Sustainable Agriculture and Education Grant

2004 Annual Report for EW02-003

Project Type: Professional Development Program
Funds awarded in 2002: $19,500.00
Projected End Date: 12/31/2005
Matching Non-Federal Funds: $10,500.00
Region: Western
State: Washington
Principal Investigator:
Judy Janett
Washington Ag in the Classroom
John Brugger
USDA Rural Business Cooperative Service
Shirz Vira
Cheryl Dehaan
Whatcom Farm Friends
Diane Gasaway
Northwest Cooperative Development Center

Sustainable Agriculture and Education Grant


Small forest landowners and agency professionals are being brought together for a three-part collaborative workshop series. This nine-month project will be an extremely powerful tool for anybody who is in the beginning stage of exploring the formation of a forestry co-op or local association. Forestry agency professionals accompany almost every group in attendance; by requesting this demographic mix, we are concentrating on a train-the-trainer focus. Attendees will be exposed to case studies and to experienced and knowledgeable co-op and industry professionals who will provide assistance to their specific projects.

Objectives/Performance Targets


1. To conduct three two-day workshop series over the course of nine months for community leaders, agency professionals and forestry professionals focusing on forestry co-ops and landowner associations.
2. The curricular focus will be on:
· Feasibility analysis and business planning
· Leadership, members and markets
· Operations, finances and performance measurement

Performance Targets:

1. Select focus group Jun. 2004
2. Convene group and construct report July – Aug. 2004
3. Finalize logistics and curriculum Aug. – Sept. 2004
4. Conduct first workshop in Ellensburg, WA Oct. 2004
5. Interim work for attendees, i.e. conference calls, etc. Dec. – Jan. 2005
6. Conduct second workshop in Olympia, WA Feb. 2005
7. Interim work Feb. – Mar. 2005
8. Conduct third workshop in Okanogan, WA Apr. 2005
9. Follow-up to workshops Jun. 2005


The following events were held in 2004:

1. Eric Bowman hired as Project Manager, January 2004.
2. Conducted survey and authored survey report, January to February 2004. (See Appendix A)
3. Formed focus group, convened and authored focus group report, June to August 2004. (See Appendix B)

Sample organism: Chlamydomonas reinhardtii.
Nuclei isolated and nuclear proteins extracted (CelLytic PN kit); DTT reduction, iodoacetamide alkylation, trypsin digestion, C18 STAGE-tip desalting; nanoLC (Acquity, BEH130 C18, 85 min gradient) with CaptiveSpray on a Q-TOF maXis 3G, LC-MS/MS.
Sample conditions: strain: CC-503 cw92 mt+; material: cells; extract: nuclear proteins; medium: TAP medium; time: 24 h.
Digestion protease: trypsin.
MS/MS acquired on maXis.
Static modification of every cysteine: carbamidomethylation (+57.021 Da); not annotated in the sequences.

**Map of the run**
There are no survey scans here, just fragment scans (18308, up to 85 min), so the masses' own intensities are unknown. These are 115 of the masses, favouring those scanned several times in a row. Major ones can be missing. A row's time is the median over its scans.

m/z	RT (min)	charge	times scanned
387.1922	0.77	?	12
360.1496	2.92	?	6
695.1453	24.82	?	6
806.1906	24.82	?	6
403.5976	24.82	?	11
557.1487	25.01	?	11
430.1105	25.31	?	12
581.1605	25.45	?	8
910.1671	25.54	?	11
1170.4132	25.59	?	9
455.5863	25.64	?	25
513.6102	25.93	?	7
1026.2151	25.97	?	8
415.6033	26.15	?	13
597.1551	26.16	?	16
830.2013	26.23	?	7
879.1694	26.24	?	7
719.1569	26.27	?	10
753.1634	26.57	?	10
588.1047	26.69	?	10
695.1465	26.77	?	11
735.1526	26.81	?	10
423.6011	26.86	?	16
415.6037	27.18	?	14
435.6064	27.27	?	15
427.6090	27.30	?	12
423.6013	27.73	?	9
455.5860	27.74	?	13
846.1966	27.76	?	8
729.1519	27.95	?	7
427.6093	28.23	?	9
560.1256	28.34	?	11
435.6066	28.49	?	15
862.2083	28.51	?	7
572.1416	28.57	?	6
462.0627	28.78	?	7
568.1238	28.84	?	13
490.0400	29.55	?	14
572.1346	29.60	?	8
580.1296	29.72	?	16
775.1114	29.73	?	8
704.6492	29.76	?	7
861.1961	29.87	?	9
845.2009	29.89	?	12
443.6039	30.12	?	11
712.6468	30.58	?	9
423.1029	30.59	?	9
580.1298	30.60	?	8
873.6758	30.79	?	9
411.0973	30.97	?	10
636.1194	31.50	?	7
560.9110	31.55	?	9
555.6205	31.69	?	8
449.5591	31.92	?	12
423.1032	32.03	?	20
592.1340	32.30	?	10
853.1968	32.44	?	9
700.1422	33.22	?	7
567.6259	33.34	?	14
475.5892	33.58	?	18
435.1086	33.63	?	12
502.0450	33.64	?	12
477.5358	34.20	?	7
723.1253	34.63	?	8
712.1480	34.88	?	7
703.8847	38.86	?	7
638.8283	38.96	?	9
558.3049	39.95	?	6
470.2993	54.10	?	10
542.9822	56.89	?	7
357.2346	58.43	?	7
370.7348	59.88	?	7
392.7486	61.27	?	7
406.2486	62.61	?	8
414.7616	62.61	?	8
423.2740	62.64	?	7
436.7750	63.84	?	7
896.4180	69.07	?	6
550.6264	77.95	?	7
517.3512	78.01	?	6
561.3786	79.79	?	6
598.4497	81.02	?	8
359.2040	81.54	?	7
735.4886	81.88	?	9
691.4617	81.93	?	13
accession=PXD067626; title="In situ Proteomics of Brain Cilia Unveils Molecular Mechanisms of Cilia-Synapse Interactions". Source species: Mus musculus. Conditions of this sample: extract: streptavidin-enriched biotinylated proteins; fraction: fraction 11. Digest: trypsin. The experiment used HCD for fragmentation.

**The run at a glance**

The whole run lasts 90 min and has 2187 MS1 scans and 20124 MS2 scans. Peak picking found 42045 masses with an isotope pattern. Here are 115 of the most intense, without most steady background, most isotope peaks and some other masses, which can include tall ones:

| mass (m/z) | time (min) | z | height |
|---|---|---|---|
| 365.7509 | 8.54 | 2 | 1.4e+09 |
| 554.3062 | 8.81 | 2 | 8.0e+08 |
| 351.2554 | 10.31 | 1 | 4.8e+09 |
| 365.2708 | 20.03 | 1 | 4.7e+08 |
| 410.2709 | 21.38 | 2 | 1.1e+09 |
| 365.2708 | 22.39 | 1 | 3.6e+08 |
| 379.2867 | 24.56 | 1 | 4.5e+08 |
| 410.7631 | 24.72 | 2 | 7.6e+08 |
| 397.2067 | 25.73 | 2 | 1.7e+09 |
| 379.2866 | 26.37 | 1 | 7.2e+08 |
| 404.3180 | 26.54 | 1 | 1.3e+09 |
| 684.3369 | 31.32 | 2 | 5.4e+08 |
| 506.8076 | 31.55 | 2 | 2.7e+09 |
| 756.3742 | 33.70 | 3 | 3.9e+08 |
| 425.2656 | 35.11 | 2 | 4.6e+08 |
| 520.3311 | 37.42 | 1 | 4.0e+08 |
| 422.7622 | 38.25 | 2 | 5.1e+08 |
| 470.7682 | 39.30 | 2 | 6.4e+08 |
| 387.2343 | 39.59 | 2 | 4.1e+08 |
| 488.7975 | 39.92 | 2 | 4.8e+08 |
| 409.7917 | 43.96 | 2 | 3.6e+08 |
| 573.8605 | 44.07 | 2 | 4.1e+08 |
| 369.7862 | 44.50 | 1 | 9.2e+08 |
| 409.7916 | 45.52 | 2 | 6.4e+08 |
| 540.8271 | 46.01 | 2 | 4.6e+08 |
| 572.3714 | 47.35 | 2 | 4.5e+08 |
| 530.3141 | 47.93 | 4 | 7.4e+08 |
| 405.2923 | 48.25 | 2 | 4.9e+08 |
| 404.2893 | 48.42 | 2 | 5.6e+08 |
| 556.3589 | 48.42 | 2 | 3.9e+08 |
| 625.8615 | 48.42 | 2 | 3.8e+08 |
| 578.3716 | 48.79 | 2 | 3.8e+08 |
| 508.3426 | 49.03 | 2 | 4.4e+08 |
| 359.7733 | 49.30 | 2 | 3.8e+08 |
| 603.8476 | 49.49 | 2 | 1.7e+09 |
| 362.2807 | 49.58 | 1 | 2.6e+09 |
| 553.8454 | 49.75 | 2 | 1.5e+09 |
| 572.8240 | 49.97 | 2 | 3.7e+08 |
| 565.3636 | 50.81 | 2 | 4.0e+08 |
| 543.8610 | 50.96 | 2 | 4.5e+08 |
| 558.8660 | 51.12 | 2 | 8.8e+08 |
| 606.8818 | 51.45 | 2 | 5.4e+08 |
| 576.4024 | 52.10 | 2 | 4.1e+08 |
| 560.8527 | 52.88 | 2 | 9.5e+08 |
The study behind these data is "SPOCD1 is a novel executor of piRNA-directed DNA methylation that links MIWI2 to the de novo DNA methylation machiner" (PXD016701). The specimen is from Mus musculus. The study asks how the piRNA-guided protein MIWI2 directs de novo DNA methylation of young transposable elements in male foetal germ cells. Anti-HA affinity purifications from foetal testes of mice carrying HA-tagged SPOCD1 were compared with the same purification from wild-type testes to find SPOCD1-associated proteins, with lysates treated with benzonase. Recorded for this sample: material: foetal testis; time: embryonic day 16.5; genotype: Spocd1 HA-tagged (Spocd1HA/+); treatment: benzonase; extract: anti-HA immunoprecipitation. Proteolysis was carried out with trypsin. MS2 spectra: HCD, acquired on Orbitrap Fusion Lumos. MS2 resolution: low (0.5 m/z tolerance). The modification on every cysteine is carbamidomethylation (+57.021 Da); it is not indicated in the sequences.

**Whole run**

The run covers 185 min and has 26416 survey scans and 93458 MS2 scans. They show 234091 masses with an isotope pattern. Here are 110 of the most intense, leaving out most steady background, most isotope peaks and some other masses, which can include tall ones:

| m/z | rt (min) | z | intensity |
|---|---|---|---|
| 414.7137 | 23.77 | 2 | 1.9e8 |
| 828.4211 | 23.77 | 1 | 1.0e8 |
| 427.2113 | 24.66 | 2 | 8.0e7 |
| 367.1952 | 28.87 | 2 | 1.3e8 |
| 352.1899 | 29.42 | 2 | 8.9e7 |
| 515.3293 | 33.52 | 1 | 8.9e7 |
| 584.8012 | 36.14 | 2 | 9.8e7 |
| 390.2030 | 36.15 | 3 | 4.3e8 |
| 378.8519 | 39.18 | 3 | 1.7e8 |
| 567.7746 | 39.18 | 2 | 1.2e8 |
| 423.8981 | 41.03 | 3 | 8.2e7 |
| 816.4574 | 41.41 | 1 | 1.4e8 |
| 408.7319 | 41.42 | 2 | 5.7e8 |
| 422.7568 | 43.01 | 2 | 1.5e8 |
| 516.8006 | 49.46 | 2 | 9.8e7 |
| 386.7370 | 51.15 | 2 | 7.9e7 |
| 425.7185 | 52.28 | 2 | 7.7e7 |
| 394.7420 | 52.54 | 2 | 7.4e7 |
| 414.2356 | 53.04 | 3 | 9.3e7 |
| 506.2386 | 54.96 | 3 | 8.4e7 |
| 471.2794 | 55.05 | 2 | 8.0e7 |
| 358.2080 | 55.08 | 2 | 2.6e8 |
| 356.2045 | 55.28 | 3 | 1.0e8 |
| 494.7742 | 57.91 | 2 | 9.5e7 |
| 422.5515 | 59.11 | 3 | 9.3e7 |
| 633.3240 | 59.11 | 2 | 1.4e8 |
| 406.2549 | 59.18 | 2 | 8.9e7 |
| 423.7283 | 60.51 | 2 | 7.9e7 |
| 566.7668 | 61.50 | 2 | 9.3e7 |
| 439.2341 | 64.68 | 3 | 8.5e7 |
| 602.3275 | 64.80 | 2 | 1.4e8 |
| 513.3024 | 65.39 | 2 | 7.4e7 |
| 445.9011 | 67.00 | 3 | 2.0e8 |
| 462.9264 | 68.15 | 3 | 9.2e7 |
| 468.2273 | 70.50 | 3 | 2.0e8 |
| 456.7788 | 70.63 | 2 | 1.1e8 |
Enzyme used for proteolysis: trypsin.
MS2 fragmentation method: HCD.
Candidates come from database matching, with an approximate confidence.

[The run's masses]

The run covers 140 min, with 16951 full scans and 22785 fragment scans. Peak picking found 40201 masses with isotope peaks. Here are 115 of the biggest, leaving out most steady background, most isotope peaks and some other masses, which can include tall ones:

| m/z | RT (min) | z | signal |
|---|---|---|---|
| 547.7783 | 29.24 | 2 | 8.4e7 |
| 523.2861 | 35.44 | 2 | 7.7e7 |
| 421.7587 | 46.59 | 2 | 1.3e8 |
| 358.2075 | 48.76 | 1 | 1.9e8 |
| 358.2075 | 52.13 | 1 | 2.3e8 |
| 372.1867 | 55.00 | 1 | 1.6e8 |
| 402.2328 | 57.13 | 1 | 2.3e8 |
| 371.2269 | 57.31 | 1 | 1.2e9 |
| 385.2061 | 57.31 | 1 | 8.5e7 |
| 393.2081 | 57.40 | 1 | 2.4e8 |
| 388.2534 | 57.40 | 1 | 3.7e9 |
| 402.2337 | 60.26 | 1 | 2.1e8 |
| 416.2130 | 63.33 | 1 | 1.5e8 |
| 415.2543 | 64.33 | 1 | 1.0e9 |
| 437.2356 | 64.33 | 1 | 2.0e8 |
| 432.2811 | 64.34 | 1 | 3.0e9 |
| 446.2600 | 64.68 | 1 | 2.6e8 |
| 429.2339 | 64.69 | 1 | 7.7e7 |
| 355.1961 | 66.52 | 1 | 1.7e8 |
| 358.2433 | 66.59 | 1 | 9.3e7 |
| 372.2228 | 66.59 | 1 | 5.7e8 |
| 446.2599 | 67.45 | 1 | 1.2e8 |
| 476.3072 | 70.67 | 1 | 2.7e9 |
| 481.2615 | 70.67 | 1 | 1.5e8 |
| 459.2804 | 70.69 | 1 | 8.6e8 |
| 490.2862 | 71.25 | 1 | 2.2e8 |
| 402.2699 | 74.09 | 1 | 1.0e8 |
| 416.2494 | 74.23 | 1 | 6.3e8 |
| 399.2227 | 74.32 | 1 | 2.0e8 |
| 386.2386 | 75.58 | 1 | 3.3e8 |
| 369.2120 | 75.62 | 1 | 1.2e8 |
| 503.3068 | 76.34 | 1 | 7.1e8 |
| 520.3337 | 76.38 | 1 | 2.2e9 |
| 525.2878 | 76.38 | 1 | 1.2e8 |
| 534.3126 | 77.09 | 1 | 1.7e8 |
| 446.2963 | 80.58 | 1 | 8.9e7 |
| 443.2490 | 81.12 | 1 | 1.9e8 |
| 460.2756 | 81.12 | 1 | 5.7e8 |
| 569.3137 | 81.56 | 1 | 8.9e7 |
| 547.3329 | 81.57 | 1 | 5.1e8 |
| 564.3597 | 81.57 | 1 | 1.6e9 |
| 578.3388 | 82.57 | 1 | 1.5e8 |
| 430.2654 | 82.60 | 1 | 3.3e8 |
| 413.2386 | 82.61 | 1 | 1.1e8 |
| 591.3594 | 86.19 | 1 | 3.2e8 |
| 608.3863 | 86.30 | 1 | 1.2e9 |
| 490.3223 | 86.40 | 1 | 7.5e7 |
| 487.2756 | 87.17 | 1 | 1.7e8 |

4. Secured funding from Community Trade and Economic Development, August 2004. (See Appendix G)
5. Hired E.G. Nadeau as an instructor, June 2004. (See Appendix D)
6. Created website for project at
7. Inclusion of project updates in newsletters. (See Appendix C)
8. Conducted first workshop in Ellensburg, WA, October 2004. (See enclosed black notebook)

Work Yet to Accomplish:

1. Conduct second and third workshops at three-month intervals and the subsequent interim work and follow-up for participants.

Impacts and Contributions/Outcomes

The primary outcome of this project will be the progress of the attendee’s respective groups. We will track group progress from their starting point at the first collaborative workshop to where the groups are in ten months after the follow-up support that will be provided.

Attendee progress will be measured by cataloging their assignments. At the first workshop the attendees submitted a preliminary project report on the status of their group. During the first workshop they received basic training in co-ops and an introduction to feasibility studies; from this they are creating Initial Action Plans, which they will share at the second workshop.

After the second workshop, they will author a Revised Action Plan. Assignments are designed to lead them toward their Final Report; which will consist of a feasibility analysis or a preliminary business plan to be completed by the end of June 2005. In order to provide a service that best suits the participants, an open communication channel has been maintained (See Appendix E).

There are specific outcomes for the groups and we are providing the attendees with the tools they need to complete each step. The groups who participated in the workshop will be increasing their chances of success in future cooperative ventures. With the proper information at their disposal, future co-op members and leaders will greatly increase their chances of long-term social entrepreneurial success.